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The Best Ways to Control Cloud Sprawl Featured

The Best Ways to Control Cloud Sprawl "I was making a time-lapse of the foggy sunset and this is one of the images from the time-lapse."

Server sprawl is a problem that can plague any large or complex computing environment. The issue can start small with a developer standing up a test instance of a database that gets forgotten after a few weeks or months. In addition to the monetary expense of the licensing necessary to run the instance, it probably has been added to backup or monitoring schedules. This leads to unnecessary work that wastes storage space and computing cycles. It also adds pointless complexity to the task of managing the environment efficiently.

Cloud sprawl is the uncontrolled proliferation of cloud instances, servers, or providers. A lack of visibility and control over cloud resources is the main reason behind cloud sprawl. An understanding of what resources are contracted for and being used productively is vitally important when trying to minimize cloud sprawl. Without this knowledge, enterprises will wind up spending more than they need to for their cloud presence. 

The virtual nature of cloud computing makes it easier for organizations to lose track of what systems they have, who uses them, and where they are located. Multiple departments can be using different cloud solutions that are incompatible, resulting in additional work as teams struggle to coordinate information and use it across the organization. Lack of internal communication rests in redundant services and more wasted time and money.

Teams can get lazy due to the ease with which new systems can be set up. Freed from the hardware constraints enforced by physical servers, developers might be tempted to just add new instances and neglect decommissioning dormant systems. Workloads can be left running long after they are no longer needed. Virtual servers can multiply without management’s awareness until it’s time to pay their cloud providers.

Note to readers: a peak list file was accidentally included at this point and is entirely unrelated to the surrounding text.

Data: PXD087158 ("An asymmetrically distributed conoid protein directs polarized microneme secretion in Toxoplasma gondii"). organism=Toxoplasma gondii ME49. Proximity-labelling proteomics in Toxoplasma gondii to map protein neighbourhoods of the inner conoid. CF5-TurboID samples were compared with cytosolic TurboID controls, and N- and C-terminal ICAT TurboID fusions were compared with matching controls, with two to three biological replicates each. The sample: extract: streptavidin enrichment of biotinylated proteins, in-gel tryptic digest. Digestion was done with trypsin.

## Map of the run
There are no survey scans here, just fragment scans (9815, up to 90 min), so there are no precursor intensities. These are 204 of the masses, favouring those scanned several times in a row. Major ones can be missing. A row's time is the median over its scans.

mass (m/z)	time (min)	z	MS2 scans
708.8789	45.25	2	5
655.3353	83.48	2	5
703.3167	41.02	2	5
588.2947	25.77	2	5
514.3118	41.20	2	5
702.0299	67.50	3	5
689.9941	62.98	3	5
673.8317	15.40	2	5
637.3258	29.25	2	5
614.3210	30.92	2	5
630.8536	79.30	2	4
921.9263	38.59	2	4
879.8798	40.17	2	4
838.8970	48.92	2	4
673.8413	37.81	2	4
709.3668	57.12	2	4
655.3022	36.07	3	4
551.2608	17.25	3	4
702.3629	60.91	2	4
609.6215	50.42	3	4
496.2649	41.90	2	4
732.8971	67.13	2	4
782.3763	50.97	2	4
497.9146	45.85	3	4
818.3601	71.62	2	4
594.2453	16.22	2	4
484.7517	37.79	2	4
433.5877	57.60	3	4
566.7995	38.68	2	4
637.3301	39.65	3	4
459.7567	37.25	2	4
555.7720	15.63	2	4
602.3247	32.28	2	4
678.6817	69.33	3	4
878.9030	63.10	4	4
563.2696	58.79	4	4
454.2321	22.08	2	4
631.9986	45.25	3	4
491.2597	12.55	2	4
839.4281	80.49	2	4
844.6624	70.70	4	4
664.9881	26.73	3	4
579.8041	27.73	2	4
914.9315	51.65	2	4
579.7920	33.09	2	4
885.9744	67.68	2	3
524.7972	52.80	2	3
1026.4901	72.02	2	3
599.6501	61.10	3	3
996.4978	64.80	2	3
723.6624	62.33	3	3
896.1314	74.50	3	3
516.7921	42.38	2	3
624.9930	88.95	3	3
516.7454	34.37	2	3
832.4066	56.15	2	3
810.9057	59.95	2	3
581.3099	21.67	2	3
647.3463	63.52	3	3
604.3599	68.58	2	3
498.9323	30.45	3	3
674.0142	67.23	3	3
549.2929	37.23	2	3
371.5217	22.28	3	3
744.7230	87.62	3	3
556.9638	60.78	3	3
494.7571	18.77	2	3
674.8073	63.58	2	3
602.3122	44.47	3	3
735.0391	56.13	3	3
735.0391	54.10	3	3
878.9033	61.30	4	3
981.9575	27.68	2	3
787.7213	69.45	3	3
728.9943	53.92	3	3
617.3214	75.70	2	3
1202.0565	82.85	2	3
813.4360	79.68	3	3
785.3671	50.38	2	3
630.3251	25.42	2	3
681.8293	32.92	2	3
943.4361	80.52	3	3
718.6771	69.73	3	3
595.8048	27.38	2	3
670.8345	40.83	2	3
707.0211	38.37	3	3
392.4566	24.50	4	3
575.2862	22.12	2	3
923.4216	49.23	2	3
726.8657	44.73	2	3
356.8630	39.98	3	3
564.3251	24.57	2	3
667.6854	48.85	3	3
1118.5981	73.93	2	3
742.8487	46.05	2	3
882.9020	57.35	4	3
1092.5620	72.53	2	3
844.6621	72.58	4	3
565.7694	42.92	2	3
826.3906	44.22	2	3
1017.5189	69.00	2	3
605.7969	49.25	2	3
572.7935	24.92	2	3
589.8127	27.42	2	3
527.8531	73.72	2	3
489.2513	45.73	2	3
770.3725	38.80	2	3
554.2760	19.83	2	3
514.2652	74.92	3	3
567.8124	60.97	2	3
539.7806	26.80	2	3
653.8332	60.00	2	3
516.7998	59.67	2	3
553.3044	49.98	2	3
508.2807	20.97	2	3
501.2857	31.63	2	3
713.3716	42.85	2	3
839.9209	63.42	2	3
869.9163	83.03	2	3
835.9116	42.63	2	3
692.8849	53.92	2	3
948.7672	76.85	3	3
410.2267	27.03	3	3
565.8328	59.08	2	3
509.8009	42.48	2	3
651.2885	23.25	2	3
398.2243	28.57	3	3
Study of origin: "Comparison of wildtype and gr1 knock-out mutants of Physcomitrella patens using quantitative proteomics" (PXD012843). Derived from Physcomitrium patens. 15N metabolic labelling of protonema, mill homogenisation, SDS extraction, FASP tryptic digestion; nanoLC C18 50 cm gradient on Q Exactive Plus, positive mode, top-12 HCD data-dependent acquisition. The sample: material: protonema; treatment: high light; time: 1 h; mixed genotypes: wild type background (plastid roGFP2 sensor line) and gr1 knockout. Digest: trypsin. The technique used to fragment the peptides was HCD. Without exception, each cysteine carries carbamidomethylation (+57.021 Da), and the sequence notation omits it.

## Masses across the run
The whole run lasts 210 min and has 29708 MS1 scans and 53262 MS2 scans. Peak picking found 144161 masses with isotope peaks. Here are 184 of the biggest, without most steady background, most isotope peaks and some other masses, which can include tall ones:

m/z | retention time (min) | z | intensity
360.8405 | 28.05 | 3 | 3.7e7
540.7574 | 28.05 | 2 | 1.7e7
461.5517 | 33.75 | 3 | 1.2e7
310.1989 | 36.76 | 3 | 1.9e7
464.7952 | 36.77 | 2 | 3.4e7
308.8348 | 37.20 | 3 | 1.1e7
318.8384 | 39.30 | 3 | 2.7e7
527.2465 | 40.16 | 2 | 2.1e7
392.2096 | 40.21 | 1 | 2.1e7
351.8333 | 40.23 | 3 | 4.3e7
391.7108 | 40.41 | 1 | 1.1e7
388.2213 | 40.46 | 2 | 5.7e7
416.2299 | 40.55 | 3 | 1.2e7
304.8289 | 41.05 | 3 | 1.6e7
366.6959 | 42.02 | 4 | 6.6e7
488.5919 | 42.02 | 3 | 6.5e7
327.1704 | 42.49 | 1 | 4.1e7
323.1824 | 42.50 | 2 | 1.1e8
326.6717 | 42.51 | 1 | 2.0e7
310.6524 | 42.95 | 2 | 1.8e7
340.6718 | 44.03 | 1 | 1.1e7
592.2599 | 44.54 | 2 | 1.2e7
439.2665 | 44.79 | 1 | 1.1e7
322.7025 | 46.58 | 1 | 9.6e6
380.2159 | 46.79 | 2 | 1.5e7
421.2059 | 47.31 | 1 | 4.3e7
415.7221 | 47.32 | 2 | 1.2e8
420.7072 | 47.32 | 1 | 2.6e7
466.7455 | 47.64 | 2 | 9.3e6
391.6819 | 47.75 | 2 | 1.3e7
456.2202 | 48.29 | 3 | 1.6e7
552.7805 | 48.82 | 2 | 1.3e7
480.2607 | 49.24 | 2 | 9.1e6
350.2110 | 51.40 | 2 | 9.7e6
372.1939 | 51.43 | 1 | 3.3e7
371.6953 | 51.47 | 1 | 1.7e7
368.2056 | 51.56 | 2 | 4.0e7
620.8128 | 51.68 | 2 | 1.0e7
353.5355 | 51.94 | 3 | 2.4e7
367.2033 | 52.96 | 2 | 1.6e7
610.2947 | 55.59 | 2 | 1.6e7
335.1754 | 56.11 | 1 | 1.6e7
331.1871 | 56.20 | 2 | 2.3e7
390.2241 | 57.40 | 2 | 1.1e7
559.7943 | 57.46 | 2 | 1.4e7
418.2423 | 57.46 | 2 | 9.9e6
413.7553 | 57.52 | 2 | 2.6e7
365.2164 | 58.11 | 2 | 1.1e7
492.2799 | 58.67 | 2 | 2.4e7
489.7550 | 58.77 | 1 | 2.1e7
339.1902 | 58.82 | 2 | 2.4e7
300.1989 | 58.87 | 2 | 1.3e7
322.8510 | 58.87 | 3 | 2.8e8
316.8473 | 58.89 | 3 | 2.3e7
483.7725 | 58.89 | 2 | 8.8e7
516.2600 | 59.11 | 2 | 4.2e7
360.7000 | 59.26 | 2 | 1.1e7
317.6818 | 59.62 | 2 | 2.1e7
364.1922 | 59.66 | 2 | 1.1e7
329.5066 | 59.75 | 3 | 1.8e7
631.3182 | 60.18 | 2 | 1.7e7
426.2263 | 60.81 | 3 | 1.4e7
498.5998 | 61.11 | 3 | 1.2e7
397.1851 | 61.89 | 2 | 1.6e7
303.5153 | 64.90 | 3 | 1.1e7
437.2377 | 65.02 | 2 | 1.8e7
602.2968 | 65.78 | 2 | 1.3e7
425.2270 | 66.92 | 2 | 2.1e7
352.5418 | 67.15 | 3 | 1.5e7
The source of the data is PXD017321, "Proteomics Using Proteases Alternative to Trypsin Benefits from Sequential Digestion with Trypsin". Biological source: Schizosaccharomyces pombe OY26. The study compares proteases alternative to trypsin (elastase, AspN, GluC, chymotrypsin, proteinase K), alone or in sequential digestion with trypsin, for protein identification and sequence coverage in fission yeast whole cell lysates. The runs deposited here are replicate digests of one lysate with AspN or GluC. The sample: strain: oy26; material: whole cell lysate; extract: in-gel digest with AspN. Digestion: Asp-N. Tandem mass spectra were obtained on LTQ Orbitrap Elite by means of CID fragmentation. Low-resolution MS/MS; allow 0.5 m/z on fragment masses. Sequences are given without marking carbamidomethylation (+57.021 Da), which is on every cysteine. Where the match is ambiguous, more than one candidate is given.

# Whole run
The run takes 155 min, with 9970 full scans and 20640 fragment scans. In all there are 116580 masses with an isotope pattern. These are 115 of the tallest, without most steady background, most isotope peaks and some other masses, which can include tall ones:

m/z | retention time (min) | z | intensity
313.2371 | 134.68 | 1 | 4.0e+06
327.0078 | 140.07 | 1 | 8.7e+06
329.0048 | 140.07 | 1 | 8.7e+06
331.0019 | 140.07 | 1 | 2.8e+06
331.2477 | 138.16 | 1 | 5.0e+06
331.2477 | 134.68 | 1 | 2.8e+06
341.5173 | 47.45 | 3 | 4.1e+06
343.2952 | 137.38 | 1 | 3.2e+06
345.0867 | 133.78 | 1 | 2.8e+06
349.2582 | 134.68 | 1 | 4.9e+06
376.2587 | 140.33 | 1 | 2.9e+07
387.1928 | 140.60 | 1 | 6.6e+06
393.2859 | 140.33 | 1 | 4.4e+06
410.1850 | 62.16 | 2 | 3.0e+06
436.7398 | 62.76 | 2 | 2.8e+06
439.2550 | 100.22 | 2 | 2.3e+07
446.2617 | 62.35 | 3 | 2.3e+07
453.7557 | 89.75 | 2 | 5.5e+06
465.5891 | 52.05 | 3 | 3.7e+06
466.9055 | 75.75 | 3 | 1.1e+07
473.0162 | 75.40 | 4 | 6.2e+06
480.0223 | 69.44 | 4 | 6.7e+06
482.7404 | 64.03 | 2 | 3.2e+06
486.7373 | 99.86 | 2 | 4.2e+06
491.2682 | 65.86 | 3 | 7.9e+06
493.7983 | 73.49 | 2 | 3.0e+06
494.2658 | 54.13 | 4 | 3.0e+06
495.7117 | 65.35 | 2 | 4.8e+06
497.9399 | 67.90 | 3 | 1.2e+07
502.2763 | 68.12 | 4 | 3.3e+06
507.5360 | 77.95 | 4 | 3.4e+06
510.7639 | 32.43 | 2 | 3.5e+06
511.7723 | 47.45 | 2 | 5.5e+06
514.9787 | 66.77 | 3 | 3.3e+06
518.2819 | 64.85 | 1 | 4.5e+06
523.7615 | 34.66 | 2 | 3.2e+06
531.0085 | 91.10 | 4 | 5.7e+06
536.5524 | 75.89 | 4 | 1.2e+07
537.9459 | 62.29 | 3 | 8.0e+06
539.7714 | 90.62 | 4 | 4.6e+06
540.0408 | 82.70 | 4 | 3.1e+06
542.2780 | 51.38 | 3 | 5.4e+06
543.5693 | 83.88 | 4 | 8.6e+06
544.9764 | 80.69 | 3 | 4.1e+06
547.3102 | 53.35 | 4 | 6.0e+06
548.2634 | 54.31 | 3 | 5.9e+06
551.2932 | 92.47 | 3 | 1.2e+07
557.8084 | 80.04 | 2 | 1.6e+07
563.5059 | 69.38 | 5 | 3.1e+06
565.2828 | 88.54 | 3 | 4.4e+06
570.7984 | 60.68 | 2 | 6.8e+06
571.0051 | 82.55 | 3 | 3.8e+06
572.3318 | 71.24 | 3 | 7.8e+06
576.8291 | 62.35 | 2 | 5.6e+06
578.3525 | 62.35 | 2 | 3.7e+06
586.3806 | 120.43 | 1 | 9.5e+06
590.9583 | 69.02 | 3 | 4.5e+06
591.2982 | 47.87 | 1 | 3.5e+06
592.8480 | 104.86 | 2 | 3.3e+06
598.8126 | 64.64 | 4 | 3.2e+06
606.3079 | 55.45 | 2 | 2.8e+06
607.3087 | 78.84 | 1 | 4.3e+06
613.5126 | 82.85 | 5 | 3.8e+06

Actions to Reduce Cloud Sprawl

Several actions can be taken to help reduce the negative effects of cloud sprawl. Performed regularly, they can help control the costs and complexity of an organization’s cloud computing environment. 

  • Audit and inventory cloud resources to gain visibility into current and historical usage patterns. Tracking how cloud resources are being used across the enterprise can identify specific departments that are using unapproved solutions. Analyzing historical usage trends can uncover growth areas resulting from inefficient server decommissioning practices. Even if no evidence of sprawl is unearthed in the inventory process, it can be instrumental in estimating provider costs and eliminating unpleasant surprises when bills are due.  
  • Centralized change management procedures can help curb the spread of redundant solutions and shine a light on server commissioning and decommissioning inefficiencies. Having members from all departments involved in the change approval process provides additional opportunities for unnecessary resource requests to be curtailed.  
  • The popularity of hybrid and multi-cloud environments further complicates the underlying factors leading to cloud sprawl. A unified management platform that provides visibility into all aspects of the environment is crucial for using cloud resources effectively. A consolidated view of all cloud resources allows informed judgments to be made regarding the issues that result in sprawl and inefficiencies.  

A sprawling environment can temper the advantages of the cloud. It’s in an organization’s best interests to keep a tight reign on cloud usage and reduce sprawl to get the most out of their cloud partnerships. 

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 Robert Agar

I am a freelance writer who graduated from Pace University in New York with a Computer Science degree in 1992. Over the course of a long IT career I have worked for a number of large service providers in a variety of roles revolving around data storage and protection. I currently reside in northeastern Pennsylvania where I write from my home office.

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